TEXT Professor Chao Peng, Director of “One Belt, One Road” Research Center at the City University of Macau
The Belt and Road initiative is China´s state‑level vision to promote common prosperity through regional co‑operation. As an important member of this national effort, Macao needs to participate and work hard to come up with its own regional vision based on the Belt and Road theme.
Such kind of planning is absolutely necessary for Macao. It will provide the city with direction in the Belt and Road development. It will also enable Macao to exercise its comparative advantage and consolidate regional co‑operation.
Taking into account of Macao’s economic structure and demographic constraints, the Special Administrative Region (SAR) should take a practical step by step approach. Then tackle the easier issues first, and move with a steady pace in implementing the Belt and Road vision – we propose: One Objective, Two Levels, Three Regions, Four Sectors.
By One Objective, we mean the use of the Five Co‑ordinations (to be explained below) to draft plans; and the Two Levels refer to the policy and implementation levels. With the Three Regions, we refer to the positioning of the Guangdong‑Hong Kong‑Macao Greater Bay Area as the central region of Macao; Macao’s co‑operation with Fujian to build the core area of the 21st century Maritime Silk Road; and the further expansion of co‑operation with Portuguese‑speaking countries.
As to the Four Sectors that will receive priority attention, they are: legal, cultural and commercial services serving Portuguese‑speaking countries; offshore and port economy; specialised financial services; and maritime resources.
In proposing the Belt and Road initiative, the Central Government uses the Five Co‑ordinations as its overall objective; they are the co‑ordination of policies, connectivity of facilities, unimpeded trade activities, ease of capital flow, and people‑to‑people links. The aims are to facilitate the joint development of countries along the Belt and Road route, and to promote co‑operation in areas such as culture, economy, finance and infrastructure development. When Macao drafts its top‑level regional vision, it should also use these Five Co‑ordinations as its main objective.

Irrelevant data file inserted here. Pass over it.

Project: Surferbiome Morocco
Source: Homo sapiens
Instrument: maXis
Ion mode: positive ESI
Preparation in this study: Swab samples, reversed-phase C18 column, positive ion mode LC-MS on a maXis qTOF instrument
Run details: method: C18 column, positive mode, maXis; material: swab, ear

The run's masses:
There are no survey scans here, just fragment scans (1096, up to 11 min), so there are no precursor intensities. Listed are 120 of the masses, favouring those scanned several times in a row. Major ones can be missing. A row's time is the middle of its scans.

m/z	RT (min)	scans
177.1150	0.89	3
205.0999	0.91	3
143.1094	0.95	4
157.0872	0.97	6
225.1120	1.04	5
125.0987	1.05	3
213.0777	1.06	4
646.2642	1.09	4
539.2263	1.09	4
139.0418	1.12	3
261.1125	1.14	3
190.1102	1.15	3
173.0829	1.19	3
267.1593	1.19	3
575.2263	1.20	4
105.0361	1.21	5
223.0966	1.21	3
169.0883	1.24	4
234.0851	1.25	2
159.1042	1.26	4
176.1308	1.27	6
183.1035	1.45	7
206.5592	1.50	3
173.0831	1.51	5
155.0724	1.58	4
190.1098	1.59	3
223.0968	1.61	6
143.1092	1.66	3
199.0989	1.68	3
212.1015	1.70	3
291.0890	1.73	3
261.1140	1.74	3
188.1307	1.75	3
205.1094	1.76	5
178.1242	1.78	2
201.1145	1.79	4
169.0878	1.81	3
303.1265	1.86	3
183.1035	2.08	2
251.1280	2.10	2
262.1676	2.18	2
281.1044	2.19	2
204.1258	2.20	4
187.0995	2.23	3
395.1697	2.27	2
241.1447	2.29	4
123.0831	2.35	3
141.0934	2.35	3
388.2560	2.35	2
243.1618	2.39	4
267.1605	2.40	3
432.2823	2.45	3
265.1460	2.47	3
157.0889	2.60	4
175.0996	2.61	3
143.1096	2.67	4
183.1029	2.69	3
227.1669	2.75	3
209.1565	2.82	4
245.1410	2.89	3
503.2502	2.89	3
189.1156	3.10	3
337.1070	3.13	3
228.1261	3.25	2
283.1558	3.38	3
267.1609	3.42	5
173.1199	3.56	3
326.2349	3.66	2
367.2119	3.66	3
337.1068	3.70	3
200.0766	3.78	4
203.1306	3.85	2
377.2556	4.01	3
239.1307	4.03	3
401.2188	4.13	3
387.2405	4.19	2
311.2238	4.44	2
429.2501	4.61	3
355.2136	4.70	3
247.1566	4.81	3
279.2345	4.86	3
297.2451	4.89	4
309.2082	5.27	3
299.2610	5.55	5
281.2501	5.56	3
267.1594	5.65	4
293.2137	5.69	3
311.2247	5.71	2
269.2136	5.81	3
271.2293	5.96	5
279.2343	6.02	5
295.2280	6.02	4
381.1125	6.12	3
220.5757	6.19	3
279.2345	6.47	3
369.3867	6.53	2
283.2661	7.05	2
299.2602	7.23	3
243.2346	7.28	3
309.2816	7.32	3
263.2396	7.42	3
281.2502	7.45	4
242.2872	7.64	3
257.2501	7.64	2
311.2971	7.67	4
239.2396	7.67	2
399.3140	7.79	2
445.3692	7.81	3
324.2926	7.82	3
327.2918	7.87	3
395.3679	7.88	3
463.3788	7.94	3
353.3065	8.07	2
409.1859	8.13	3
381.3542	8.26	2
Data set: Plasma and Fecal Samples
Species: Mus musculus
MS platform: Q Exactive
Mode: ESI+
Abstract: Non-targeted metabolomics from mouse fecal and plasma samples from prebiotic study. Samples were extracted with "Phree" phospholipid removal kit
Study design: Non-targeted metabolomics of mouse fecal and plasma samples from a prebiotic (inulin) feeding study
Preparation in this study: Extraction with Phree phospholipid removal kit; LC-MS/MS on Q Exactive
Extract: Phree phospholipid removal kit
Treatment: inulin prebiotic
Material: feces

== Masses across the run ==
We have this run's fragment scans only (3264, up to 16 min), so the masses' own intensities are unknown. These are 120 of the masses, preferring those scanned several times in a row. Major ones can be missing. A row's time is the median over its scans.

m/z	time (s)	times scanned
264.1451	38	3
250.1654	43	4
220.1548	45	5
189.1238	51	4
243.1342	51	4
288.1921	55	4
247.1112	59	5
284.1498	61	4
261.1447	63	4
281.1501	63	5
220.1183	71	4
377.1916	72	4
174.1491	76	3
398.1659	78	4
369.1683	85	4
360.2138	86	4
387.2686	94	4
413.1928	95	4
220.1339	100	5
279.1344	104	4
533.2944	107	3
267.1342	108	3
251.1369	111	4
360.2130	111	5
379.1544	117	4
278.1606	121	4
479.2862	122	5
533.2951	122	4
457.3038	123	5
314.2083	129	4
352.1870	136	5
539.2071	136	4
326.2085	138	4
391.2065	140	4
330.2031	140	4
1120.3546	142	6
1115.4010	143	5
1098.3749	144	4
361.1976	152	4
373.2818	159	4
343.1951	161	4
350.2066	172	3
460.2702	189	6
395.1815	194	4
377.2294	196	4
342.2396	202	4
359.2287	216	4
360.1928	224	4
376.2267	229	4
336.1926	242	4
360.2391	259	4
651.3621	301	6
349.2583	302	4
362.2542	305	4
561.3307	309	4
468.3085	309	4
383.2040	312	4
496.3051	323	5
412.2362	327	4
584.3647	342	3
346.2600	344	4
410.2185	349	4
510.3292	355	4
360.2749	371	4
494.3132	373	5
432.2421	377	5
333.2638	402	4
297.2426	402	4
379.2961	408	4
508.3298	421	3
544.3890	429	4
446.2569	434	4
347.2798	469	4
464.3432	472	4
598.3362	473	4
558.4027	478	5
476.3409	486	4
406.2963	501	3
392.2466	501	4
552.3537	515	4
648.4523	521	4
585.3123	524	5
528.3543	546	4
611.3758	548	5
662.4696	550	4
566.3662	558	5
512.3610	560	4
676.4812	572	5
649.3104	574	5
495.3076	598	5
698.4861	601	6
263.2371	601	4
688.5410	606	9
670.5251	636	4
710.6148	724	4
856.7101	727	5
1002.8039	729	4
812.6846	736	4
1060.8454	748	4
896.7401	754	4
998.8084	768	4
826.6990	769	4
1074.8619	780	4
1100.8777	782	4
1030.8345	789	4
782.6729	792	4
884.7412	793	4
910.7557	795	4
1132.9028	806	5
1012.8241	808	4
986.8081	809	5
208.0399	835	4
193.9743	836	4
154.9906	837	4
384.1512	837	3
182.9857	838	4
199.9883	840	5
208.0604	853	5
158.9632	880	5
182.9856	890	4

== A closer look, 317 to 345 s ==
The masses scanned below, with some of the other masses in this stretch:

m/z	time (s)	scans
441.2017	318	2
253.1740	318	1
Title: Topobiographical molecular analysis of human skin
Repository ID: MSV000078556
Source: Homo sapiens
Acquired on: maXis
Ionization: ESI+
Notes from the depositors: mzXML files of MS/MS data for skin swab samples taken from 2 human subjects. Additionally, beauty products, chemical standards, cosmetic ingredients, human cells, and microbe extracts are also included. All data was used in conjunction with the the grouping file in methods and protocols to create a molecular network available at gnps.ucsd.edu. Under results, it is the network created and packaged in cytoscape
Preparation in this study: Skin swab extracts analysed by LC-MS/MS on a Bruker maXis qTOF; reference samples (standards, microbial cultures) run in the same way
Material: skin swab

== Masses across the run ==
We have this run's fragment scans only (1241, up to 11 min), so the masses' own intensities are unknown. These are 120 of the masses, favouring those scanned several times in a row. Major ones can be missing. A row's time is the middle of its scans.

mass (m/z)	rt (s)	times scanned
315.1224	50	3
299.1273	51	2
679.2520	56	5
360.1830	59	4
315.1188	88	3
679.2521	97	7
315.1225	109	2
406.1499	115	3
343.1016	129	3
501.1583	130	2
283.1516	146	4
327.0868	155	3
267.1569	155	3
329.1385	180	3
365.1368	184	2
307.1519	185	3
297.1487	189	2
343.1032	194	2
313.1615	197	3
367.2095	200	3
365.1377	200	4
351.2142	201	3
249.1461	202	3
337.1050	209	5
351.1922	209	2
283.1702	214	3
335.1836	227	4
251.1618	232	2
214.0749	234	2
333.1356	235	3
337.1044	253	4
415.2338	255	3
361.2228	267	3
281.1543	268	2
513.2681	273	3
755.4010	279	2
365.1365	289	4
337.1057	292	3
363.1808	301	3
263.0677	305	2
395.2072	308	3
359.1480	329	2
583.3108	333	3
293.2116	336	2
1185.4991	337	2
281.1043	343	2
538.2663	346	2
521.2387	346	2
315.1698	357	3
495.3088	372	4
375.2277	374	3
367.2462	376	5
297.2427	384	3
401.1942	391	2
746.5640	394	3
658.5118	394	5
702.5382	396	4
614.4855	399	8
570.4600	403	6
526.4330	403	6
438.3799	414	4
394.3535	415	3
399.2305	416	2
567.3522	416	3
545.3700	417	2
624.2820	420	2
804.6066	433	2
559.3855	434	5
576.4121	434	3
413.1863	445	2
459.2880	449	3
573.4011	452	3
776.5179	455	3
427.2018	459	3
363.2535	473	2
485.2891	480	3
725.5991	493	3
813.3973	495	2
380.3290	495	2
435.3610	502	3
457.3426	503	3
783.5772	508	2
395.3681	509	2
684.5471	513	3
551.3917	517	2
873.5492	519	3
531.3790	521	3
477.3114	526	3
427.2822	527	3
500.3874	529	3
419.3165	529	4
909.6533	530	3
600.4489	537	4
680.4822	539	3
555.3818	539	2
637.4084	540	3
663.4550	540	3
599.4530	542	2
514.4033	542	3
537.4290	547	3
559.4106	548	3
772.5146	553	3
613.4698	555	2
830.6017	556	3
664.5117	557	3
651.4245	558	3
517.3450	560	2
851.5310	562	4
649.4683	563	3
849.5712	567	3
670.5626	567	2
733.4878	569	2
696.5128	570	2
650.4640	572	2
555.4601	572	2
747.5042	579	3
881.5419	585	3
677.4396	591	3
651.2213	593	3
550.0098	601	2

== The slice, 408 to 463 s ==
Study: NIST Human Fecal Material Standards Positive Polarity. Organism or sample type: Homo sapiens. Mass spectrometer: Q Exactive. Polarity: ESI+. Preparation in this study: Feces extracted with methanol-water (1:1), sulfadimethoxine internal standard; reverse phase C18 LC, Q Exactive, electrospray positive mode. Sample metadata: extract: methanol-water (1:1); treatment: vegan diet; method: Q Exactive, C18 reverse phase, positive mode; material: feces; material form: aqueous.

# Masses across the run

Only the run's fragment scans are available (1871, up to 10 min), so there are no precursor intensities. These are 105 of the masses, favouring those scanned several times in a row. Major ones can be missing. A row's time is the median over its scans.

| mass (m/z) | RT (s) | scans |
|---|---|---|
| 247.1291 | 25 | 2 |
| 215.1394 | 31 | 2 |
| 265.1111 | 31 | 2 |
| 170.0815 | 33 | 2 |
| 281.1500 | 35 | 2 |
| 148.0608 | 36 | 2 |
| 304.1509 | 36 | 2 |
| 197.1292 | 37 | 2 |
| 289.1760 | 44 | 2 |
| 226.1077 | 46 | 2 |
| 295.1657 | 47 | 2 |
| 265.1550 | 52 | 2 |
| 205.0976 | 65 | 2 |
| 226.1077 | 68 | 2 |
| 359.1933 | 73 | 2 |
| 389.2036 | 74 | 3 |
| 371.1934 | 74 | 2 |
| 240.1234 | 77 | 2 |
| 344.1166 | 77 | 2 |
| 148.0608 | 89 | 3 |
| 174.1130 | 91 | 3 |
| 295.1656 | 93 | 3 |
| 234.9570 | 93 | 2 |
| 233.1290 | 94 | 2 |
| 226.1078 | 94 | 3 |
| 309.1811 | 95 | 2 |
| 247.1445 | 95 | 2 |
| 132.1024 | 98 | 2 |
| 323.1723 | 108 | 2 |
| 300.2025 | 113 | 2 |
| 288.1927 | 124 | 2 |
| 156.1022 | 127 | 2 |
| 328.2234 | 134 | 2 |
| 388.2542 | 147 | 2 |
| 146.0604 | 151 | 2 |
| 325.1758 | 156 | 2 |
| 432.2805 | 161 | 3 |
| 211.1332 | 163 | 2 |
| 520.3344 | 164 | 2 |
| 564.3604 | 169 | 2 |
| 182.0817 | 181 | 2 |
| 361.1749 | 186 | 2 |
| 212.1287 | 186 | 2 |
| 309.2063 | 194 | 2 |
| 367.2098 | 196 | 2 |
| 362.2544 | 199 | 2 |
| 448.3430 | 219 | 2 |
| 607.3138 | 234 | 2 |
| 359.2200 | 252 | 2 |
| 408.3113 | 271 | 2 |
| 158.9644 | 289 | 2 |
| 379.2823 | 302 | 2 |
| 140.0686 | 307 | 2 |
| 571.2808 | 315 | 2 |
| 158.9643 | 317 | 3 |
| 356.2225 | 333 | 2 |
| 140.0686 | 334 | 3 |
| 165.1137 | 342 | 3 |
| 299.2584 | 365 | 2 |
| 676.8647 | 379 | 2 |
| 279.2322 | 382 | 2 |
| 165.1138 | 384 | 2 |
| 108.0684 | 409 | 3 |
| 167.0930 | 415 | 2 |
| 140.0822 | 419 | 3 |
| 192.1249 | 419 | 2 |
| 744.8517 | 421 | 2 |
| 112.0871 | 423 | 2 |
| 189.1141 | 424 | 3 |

Macao should formulate specific policies and plans at both the governmental and operational levels. There will also be a government‑designated committee to reorganise the SAR’s various special governmental departments. This is to abolish the existing constraints on job responsibilities. There will also be the facilitation of relations with various public organisations, institutions and enterprises, to formulate concrete and feasible plans.
At the policy level, the Guangdong‑Hong Kong‑Macao Greater Bay Area concept is a decision by the Central Government incorporated into the State Council’s Guidelines concerning the deepening of co‑operation within the Pan‑Pearl River Delta region. It will take co‑operation between the nine provinces and two SARs (Hong Kong and Macao) that constitute the delta to a higher, deeper and wider development level. It will be an important gateway linking up to the Belt and Road route.
Geographically speaking, Macao is an inseparable member of the Greater Bay Area. Macao is linked to the Hong Kong‑Zhuhai‑Macao bridge, Xijiang (West River), the Shenzhen–Zhongshan bridge and the area that includes Zhongshan, Guangzhou, Shenzhen and Hong Kong; all these places complement each other economically. So, location‑wise, Macao is a land and sea intersection point of the Belt and Road route. Macao also has a unique culture that cannot be replaced by other Bay Area members. Therefore, taking the Greater Bay Area as the centre of Macao brings it in line with both the Central Government’s and Macao’s own long‑term planning and development needs.